carbon-14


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carbon-14

[′kär·bən ′fȯr‚tēn]
(nuclear physics)
A naturally occurring radioisotope of carbon having a mass number of 14 and half-life of 5780 years; used in radiocarbon dating and in the elucidation of the metabolic path of carbon in photosynthesis. Also known as radiocarbon.
McGraw-Hill Dictionary of Scientific & Technical Terms, 6E, Copyright © 2003 by The McGraw-Hill Companies, Inc.
References in periodicals archive ?
Prof Waldron said: 'We were keen to determine whether we could use carbon-14 dating to measure the pulse of the carbon cycle at both peatland sites.
The alignment of tree-ring and varve carbon-14 with conventional expectations, and the utter failure to align with young-earth expectations, is stunning.
The choice of isotopic labels for APIs varies, but typically includes carbon-14, tritium, deuterium, carbon-13 or nitrogen-15.
Thus the composition of carbon-14 in ivory could tell authorities when an animal lived and died.
Then it gets really interesting: After scraping the nuclear waste, technicians use the extracted carbon-14, in gas form, to make artificial diamonds, using existing techniques.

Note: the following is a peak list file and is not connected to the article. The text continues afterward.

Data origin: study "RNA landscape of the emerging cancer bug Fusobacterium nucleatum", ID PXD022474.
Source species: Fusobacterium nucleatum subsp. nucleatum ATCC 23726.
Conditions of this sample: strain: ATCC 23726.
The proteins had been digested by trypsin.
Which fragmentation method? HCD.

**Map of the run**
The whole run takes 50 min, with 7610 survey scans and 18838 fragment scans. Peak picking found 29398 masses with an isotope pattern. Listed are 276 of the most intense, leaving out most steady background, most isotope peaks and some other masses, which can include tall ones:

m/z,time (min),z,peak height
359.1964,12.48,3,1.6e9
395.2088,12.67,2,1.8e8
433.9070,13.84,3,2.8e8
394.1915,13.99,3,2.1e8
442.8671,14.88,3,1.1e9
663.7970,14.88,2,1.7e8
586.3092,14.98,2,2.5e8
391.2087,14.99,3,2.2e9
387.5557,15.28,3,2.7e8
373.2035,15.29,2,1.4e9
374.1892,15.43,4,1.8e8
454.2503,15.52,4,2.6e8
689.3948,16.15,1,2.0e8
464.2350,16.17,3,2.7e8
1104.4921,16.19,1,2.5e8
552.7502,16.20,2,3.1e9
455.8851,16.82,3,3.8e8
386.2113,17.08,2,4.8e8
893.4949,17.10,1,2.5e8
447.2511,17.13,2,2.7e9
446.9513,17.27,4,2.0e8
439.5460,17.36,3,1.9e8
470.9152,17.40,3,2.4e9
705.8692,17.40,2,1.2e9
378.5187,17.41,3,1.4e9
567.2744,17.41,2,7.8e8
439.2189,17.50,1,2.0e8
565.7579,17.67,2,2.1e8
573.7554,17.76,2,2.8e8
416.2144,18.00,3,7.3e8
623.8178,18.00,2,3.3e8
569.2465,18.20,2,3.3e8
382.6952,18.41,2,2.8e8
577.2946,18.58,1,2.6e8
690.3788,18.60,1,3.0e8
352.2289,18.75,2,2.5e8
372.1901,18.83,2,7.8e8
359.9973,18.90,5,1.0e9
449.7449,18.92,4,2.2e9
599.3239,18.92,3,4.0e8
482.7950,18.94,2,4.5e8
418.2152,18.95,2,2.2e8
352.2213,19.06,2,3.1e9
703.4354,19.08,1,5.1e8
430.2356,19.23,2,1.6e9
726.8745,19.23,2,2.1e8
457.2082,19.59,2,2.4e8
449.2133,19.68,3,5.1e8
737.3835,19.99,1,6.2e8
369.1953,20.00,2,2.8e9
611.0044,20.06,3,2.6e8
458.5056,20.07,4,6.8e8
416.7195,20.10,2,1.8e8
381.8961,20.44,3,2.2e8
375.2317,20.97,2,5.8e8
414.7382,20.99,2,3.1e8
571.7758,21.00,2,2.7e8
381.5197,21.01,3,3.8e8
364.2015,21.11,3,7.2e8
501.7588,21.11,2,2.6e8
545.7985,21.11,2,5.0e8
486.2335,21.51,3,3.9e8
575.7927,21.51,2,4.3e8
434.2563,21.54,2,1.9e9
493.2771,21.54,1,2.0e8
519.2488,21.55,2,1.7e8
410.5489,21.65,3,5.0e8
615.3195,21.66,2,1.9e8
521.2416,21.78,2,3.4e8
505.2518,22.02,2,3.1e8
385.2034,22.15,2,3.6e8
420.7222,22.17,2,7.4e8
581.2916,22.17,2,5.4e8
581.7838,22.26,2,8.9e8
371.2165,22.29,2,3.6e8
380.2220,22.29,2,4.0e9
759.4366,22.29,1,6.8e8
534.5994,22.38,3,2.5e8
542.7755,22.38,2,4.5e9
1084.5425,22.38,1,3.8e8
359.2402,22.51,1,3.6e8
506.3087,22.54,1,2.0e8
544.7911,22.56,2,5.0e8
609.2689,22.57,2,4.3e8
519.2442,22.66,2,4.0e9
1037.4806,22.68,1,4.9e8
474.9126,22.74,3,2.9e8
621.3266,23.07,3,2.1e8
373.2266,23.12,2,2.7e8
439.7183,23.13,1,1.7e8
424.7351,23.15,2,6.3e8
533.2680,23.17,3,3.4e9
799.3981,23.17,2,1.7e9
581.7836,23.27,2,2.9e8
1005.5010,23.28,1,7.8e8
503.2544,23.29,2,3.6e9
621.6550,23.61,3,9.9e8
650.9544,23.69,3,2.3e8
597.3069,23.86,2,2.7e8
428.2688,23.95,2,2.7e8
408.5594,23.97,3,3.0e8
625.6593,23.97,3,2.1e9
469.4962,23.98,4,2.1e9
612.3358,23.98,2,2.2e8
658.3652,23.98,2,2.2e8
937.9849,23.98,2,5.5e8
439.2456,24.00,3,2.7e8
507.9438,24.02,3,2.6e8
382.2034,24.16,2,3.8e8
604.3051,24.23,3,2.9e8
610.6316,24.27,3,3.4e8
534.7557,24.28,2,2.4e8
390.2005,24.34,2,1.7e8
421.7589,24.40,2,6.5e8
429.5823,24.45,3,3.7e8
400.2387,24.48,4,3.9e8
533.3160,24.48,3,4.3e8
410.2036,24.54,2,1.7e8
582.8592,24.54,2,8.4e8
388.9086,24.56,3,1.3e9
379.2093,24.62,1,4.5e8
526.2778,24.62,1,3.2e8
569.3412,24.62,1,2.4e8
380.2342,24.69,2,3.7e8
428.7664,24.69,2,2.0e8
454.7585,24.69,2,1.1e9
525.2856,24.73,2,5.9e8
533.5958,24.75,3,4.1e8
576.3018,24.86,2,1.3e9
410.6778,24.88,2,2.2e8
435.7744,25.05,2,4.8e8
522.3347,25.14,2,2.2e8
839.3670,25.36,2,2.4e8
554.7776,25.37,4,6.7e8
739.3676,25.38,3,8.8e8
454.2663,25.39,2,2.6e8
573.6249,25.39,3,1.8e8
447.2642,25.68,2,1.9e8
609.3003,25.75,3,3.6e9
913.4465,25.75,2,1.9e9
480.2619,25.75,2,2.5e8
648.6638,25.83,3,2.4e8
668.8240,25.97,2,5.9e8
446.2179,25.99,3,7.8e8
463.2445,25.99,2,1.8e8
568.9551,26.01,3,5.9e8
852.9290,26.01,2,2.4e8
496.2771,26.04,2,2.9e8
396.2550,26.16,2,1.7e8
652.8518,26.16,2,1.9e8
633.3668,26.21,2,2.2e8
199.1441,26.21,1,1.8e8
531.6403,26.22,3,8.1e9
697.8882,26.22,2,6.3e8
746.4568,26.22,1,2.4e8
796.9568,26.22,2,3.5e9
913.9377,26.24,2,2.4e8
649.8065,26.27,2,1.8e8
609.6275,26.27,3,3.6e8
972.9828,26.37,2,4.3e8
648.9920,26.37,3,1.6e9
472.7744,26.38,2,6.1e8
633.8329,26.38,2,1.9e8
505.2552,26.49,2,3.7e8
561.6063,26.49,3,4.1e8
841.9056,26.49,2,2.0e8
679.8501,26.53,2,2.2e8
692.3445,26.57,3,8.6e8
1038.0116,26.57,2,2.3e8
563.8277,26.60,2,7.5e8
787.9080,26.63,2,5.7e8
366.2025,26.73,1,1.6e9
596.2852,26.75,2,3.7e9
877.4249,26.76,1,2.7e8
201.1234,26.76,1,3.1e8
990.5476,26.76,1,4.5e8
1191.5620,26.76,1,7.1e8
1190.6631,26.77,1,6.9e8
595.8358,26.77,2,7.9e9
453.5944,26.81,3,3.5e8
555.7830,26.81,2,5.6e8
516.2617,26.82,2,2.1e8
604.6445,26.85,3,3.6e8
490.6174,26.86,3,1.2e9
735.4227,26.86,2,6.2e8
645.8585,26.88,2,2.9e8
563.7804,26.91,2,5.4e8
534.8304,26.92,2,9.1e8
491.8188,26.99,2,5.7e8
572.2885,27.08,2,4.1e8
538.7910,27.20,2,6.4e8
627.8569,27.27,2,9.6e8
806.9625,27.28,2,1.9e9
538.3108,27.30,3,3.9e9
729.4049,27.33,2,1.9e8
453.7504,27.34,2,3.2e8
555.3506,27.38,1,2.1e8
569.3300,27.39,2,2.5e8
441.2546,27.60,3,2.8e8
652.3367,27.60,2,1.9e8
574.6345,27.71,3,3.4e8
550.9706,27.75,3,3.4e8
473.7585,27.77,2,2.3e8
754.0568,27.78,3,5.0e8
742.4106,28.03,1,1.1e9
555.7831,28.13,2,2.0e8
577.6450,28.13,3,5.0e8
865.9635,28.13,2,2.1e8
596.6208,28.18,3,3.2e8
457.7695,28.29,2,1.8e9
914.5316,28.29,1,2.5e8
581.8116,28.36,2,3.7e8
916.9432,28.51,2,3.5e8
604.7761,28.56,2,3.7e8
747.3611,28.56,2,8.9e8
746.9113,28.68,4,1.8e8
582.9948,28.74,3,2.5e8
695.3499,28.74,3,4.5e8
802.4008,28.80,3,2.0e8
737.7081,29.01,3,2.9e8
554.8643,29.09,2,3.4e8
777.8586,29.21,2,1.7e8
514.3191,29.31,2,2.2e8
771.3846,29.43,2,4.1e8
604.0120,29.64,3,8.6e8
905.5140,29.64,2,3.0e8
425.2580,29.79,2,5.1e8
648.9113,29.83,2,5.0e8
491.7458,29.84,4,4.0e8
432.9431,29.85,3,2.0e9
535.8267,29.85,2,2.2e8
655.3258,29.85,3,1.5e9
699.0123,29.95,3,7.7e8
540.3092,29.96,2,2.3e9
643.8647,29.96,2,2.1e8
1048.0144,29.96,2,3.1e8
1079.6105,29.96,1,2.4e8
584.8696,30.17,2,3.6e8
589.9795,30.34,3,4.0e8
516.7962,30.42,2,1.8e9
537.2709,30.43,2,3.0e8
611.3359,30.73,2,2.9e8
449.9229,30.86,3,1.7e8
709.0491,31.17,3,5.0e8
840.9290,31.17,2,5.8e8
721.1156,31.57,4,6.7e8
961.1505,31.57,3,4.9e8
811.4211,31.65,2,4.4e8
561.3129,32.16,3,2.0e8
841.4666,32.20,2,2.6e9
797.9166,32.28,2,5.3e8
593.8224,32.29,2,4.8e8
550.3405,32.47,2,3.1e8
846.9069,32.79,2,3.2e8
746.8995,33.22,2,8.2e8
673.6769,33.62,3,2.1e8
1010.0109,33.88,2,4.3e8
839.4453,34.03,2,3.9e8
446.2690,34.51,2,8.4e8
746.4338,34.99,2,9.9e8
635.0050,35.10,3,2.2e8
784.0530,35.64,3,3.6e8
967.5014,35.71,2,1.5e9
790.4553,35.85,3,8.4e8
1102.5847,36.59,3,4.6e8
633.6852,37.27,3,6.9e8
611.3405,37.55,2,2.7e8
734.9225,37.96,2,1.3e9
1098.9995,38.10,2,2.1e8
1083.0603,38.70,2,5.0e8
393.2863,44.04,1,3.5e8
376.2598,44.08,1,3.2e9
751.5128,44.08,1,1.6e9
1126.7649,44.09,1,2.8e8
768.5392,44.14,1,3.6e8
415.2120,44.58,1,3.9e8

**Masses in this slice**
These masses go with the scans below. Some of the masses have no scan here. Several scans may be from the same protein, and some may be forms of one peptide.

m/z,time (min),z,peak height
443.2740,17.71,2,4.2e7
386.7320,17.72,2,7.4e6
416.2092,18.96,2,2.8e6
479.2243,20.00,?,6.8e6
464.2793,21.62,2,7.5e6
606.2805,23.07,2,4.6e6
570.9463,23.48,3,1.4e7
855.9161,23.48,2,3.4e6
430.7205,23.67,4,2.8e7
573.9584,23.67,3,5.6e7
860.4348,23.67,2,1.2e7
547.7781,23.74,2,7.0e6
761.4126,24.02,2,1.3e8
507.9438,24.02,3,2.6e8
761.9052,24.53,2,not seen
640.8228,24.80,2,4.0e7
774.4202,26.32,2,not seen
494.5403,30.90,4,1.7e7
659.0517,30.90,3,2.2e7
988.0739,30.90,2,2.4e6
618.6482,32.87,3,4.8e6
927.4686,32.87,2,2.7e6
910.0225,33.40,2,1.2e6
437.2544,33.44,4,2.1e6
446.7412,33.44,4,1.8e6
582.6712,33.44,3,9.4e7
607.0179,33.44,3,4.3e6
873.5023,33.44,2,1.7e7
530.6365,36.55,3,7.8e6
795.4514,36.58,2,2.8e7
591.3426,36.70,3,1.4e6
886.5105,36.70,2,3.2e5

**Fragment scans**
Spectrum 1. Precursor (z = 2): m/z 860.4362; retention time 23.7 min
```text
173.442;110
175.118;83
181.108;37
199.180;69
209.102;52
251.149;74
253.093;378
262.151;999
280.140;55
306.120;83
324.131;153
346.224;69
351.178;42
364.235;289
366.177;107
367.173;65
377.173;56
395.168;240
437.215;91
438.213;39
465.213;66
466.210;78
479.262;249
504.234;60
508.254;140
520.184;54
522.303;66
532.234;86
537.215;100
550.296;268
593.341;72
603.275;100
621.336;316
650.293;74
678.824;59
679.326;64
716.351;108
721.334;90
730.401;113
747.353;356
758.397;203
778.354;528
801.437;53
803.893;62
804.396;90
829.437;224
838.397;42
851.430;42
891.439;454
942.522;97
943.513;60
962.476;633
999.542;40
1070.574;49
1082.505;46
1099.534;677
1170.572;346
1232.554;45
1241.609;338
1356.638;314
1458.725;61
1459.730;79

The method assumes that atmospheric carbon-14 concentrations remain relatively steady.
In the bioAMS system, a substance to be studied is tagged with carbon-14 or another radioactive isotope and ingested or absorbed by a test subject.
Beta Chem previously used the 2,000-square-foot facility, situated in the Noon Industrial Park, for the synthesis of radioactive carbon-14 into pharmaceutical compounds for medical research.
The workshop also covered methods of nuclear analysis including fluorescent and particle-induced X-ray, using the electron microscope, neutron activation analysis, laser-induced breakdown spectroscopy, Carbon-14 radiocarbon dating, thermal radiation, and also nuclear magnetic resonance (NMR) spectroscopy.
It responds to recent discoveries in a variety of fields that the chemical species of an element (Carbon-13 vs Carbon-14, for instance) determines many factors about its bioavailability and toxicity.
The researchers used a powerful carbon-14 identification method to trace four-fifths of the black carbon emitted in China to incomplete combustion of fossil fuel such as coal briquettes used in home cook stoves and automobile and truck exhaust.
The technique compares the amount of carbon-14 (C-14), a less common form of atmospheric carbon, to carbon-12 (C-12), which is more stable and abundant.